I’ve spent many days stuck in the house due to weather.  We got this dog as a rescue during the devastation of the city in ’01 or ’02, when the tree split in half and toppled onto on our porch.  The boys walked a mile or two towards the sound of a chain saw to bring back rescue.  I told them to say their parents were stuck in the house and had cash.  I made no mention of the 9mm safeguard against any who thought we could be played for fools.

Luckily the man who came turned out to live nearby and had once trimmed our tree.

Another time, when the boys were younger, Patrick and his two fast-friends Chris and Maher played Hot Wheels on the hardwood floors while I did laundry and fretted about missed work.  I stood in the kitchen listening to the sound of small wheels on a plastic track. Maher, always the ringleader, scolded Patrick and Chris whenever they failed to heed his instruction.  Eventually they tired of being bossed and grabbed their coats to run outside.

I watched them from the window, one dark head, one crown of curls, and my own son’s short straight hair.  I opened the door and called to them, Boys come put on your hats.  I looked again and laughed. And your gloves!  They trundled back across the snow to stand on the porch and sort out the mess of wool on the deacon’s bench by the front door.

In the kitchen, I took down the box mac and cheese favored by most kids under ten.   As I got their lunch ready, the radio blasted a dire prediction of more snow.  I made a mental note to call two mothers and assure them of the security of their boys.  Maher’s mother Mona would ask me in her lilting Lebanese voice, Are you sure? Do you want me to come get them?  I can feed them.  She worried that I’d be overborne.  Katrina would be slogging into work despite the storm and would bring whatever provisions she thought I might need.  I smiled and boiled the water, setting out bowls.

The boys lumbered through the front door and cast off coats and scarves.  They ran from one end of the house to the other, hollering about whatever game they had concocted.  I scooted closer to the counter as Chris flew by, no boundaries between himself and the rest of the world.  Eventually I cajoled them into the dining room, got them seated, served their lunch.  No fly-away children,  I told Maher, who scowled but took his bent legs down from the chair and sat with feet on the floor.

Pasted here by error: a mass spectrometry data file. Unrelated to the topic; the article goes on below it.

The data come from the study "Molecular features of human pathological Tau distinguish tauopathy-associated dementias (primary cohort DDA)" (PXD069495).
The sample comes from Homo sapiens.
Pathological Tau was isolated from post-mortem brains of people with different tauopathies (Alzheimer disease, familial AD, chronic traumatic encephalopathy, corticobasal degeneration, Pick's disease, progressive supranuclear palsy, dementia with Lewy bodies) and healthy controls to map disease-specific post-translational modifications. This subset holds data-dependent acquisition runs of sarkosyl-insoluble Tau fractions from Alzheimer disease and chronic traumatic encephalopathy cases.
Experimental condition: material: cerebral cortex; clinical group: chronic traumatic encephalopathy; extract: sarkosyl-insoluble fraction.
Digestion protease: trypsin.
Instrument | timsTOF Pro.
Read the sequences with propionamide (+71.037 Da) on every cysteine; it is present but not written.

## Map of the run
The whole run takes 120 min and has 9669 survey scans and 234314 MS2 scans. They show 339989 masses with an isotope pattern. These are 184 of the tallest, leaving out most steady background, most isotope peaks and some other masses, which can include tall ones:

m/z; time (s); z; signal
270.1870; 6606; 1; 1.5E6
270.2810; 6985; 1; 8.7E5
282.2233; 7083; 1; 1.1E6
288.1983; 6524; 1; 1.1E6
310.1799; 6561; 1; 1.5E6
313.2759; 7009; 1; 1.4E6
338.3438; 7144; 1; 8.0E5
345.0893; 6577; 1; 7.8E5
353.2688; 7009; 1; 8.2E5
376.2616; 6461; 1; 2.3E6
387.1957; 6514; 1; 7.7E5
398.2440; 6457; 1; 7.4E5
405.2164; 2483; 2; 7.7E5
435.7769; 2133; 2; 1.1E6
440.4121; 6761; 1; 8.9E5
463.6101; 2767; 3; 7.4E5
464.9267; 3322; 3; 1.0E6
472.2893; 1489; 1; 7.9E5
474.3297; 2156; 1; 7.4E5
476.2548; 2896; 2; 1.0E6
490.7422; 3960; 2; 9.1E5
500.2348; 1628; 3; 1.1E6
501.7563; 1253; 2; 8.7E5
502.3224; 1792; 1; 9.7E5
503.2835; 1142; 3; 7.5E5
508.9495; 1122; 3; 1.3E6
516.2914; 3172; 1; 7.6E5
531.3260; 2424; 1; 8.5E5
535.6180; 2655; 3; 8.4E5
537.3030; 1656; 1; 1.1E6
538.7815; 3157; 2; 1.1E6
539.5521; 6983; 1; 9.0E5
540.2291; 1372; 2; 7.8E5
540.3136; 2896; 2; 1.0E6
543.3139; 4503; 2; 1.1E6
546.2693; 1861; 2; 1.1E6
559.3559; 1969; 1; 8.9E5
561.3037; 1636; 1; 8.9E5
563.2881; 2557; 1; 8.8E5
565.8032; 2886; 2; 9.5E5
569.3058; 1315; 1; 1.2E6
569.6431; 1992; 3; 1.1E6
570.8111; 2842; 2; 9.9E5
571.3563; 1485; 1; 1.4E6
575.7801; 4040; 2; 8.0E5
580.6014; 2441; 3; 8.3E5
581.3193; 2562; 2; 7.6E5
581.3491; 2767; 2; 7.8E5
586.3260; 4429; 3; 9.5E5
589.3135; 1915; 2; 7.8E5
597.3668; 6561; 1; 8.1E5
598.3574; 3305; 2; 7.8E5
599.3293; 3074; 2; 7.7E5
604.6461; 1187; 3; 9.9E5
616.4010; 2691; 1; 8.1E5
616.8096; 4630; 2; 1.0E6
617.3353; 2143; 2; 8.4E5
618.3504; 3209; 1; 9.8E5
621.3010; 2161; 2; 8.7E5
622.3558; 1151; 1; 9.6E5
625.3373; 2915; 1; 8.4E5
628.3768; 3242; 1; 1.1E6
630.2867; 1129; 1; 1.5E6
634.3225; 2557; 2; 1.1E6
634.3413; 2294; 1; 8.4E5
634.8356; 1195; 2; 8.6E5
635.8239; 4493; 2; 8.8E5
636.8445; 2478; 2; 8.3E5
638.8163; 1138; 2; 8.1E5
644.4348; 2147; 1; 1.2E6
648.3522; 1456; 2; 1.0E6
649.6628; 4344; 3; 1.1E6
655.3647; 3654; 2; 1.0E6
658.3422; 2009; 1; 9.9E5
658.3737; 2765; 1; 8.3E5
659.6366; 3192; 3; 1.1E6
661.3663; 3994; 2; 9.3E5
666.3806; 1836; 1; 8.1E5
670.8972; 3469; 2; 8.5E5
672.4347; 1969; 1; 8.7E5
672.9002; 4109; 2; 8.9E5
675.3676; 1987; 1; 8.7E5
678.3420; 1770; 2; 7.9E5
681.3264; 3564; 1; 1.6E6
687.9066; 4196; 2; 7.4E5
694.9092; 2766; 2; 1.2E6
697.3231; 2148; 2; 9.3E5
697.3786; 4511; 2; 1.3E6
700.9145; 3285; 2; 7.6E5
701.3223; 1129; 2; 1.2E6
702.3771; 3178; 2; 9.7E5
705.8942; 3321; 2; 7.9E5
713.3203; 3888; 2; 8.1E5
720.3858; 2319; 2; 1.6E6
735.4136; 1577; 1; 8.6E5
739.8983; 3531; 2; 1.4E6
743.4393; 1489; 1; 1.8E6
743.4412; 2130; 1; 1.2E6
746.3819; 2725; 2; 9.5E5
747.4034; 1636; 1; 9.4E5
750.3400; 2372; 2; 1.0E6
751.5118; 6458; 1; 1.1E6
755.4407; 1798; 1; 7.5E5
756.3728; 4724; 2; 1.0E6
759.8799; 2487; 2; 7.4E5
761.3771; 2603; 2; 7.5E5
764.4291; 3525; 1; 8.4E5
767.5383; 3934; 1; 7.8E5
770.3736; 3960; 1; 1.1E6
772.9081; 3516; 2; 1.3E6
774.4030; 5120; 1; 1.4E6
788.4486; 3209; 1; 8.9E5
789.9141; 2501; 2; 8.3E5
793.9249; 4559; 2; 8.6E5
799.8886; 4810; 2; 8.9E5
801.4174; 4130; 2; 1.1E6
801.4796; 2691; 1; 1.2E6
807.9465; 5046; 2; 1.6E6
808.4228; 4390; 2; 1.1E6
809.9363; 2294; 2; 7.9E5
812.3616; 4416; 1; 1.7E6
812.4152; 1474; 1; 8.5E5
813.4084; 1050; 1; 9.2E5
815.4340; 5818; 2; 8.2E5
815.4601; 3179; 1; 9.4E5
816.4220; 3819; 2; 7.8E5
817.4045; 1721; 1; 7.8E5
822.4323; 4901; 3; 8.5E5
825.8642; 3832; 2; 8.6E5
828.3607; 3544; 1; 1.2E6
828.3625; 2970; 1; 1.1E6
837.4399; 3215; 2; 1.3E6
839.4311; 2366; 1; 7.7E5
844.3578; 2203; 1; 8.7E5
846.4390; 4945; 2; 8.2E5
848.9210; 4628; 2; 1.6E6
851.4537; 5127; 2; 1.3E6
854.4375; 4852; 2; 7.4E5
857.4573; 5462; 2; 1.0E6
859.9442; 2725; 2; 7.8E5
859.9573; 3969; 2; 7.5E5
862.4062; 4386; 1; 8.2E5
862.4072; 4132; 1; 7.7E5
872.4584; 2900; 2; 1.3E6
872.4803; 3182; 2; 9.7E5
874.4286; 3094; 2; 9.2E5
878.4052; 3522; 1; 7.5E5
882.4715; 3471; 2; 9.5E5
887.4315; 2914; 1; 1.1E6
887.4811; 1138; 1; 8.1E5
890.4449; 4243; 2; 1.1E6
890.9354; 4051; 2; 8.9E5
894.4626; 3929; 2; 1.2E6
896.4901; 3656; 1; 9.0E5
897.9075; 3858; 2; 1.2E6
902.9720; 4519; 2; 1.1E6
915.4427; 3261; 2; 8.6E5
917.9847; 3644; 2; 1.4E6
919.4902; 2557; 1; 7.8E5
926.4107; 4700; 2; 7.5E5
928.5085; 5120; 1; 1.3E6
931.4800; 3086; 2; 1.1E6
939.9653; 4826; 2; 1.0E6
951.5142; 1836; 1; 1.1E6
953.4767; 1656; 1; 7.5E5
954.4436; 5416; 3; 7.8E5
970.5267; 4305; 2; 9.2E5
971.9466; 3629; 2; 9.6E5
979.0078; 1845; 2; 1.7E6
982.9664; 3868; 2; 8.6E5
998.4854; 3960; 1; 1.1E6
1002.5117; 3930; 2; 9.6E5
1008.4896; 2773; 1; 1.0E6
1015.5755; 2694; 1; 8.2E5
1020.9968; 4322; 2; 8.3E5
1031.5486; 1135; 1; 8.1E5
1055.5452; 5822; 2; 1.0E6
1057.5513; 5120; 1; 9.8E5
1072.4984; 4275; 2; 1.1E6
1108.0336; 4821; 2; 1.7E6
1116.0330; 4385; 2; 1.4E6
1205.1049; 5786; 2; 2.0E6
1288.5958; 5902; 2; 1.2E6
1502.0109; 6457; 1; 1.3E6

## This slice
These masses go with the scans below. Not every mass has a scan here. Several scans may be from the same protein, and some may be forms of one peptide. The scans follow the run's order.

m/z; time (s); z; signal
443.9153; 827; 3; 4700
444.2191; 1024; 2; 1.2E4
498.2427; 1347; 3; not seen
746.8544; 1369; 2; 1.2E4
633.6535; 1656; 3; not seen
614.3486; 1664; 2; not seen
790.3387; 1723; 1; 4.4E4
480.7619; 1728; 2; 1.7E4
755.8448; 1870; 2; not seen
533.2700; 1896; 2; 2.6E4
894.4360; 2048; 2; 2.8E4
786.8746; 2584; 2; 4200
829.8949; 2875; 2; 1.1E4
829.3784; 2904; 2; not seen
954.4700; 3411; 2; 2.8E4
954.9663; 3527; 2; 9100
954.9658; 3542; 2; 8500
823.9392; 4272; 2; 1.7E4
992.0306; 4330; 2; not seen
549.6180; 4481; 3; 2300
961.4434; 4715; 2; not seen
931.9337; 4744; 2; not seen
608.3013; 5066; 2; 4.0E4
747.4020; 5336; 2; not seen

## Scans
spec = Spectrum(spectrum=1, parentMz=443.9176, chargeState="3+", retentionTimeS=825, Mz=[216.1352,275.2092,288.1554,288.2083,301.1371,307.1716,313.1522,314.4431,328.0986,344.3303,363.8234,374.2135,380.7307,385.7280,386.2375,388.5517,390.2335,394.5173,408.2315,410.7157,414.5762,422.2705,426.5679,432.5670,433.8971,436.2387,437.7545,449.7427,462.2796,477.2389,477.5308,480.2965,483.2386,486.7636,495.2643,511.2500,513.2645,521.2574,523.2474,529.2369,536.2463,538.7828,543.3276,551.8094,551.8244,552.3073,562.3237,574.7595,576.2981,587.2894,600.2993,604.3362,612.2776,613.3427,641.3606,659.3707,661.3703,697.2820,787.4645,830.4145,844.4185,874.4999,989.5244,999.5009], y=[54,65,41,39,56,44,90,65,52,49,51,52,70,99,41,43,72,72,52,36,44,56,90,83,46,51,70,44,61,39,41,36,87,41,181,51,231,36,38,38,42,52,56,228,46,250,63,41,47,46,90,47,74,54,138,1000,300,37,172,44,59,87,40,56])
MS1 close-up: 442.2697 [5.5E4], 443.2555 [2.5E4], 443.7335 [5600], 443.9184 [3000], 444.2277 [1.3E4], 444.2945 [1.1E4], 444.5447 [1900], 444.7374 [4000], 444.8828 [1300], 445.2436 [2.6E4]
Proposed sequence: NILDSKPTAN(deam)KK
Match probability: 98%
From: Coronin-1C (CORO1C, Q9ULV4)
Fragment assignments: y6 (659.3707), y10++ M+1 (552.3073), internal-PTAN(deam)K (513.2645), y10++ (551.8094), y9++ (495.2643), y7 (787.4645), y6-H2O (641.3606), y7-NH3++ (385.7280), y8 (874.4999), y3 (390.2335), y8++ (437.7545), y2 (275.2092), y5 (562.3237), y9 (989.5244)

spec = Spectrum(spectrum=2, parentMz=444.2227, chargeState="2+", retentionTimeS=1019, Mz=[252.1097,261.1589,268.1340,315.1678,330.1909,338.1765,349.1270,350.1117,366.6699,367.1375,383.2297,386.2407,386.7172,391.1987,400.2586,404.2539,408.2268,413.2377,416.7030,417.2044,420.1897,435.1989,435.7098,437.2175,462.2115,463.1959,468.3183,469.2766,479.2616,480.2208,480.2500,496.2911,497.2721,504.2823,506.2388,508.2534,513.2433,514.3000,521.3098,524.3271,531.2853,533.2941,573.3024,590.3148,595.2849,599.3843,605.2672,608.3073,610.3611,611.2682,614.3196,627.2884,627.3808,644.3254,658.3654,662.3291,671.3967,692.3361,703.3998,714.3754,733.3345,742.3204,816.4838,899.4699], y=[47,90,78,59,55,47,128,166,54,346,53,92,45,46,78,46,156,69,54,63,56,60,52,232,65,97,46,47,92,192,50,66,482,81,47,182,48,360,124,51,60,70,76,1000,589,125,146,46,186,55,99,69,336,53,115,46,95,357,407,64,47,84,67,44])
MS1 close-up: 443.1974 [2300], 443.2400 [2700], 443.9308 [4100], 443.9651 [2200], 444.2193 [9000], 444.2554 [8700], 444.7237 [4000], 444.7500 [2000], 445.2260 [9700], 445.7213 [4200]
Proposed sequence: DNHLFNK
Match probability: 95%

I left the dining room for mere seconds but when I came back, Chris stared at me with those innocent eyes.  On the floor behind his chair lay its Duncan-Phyfe-style fiddle back.  I stopped and returned his nervous gaze.  Chris, what happened here, I asked in the gentlest voice that I could manage.

Corinne, he started in reply, his own voice incredulous but scared.  I don’t know.  I was eating my mac-and-cheese and my foot flew up.

I felt a collective breath draw through three little boys — my son, my second son, my third son.  Only one born of my body but the other two so often in my home that I could not help but include them in the count.

Fortunately for Chris, the table was a reproduction, bought at a garage sale.  Not the real McCoy.   And even if it had been genuine, I could not be angry at one of these boys.   My three sons.  I laughed.  The boys relaxed.  And lunch went on, with my stir-crazy charges getting sillier and sillier.  Outside, the snow resumed its silent fall onto the frozen city, covering the grunge laid down by passing cars, painting a new and breath-taking scene outside our frosted windows.

Mugwumpishly tendered,

Corinne Corley

 

Snow Day, by Patrick Corley, 1997

07 January 2017

Good morning,

I stumble around the house with wild hair and a rueful grin.  Eight o’frickin’ clock, I mutter.  I spy an e-mail from Pat Reynolds and shoot one back:  Remind me not to eat gluten again.  Rough night.

With a timid motion, I sidle down the stairs.  The dog emerges from her domain, wiggles past me and scurries into the kitchen.   I slowly follow, opening the backdoor, shuddering with the onslaught of frigid air.  Have at it,  I tell her.  When she’s navigated the icy stairs down to the yard, I turn to heat a cup of coffee.  A few minutes later, she mirrors my ungainly pace in reverse route.  I hasten to open the door, promising her that I’ll salt the steps today.  As though she understands English, I laugh to myself.  But the way she eyes me, I think she might.  It seems to me she knows that I should have already tended to the clearing of her route.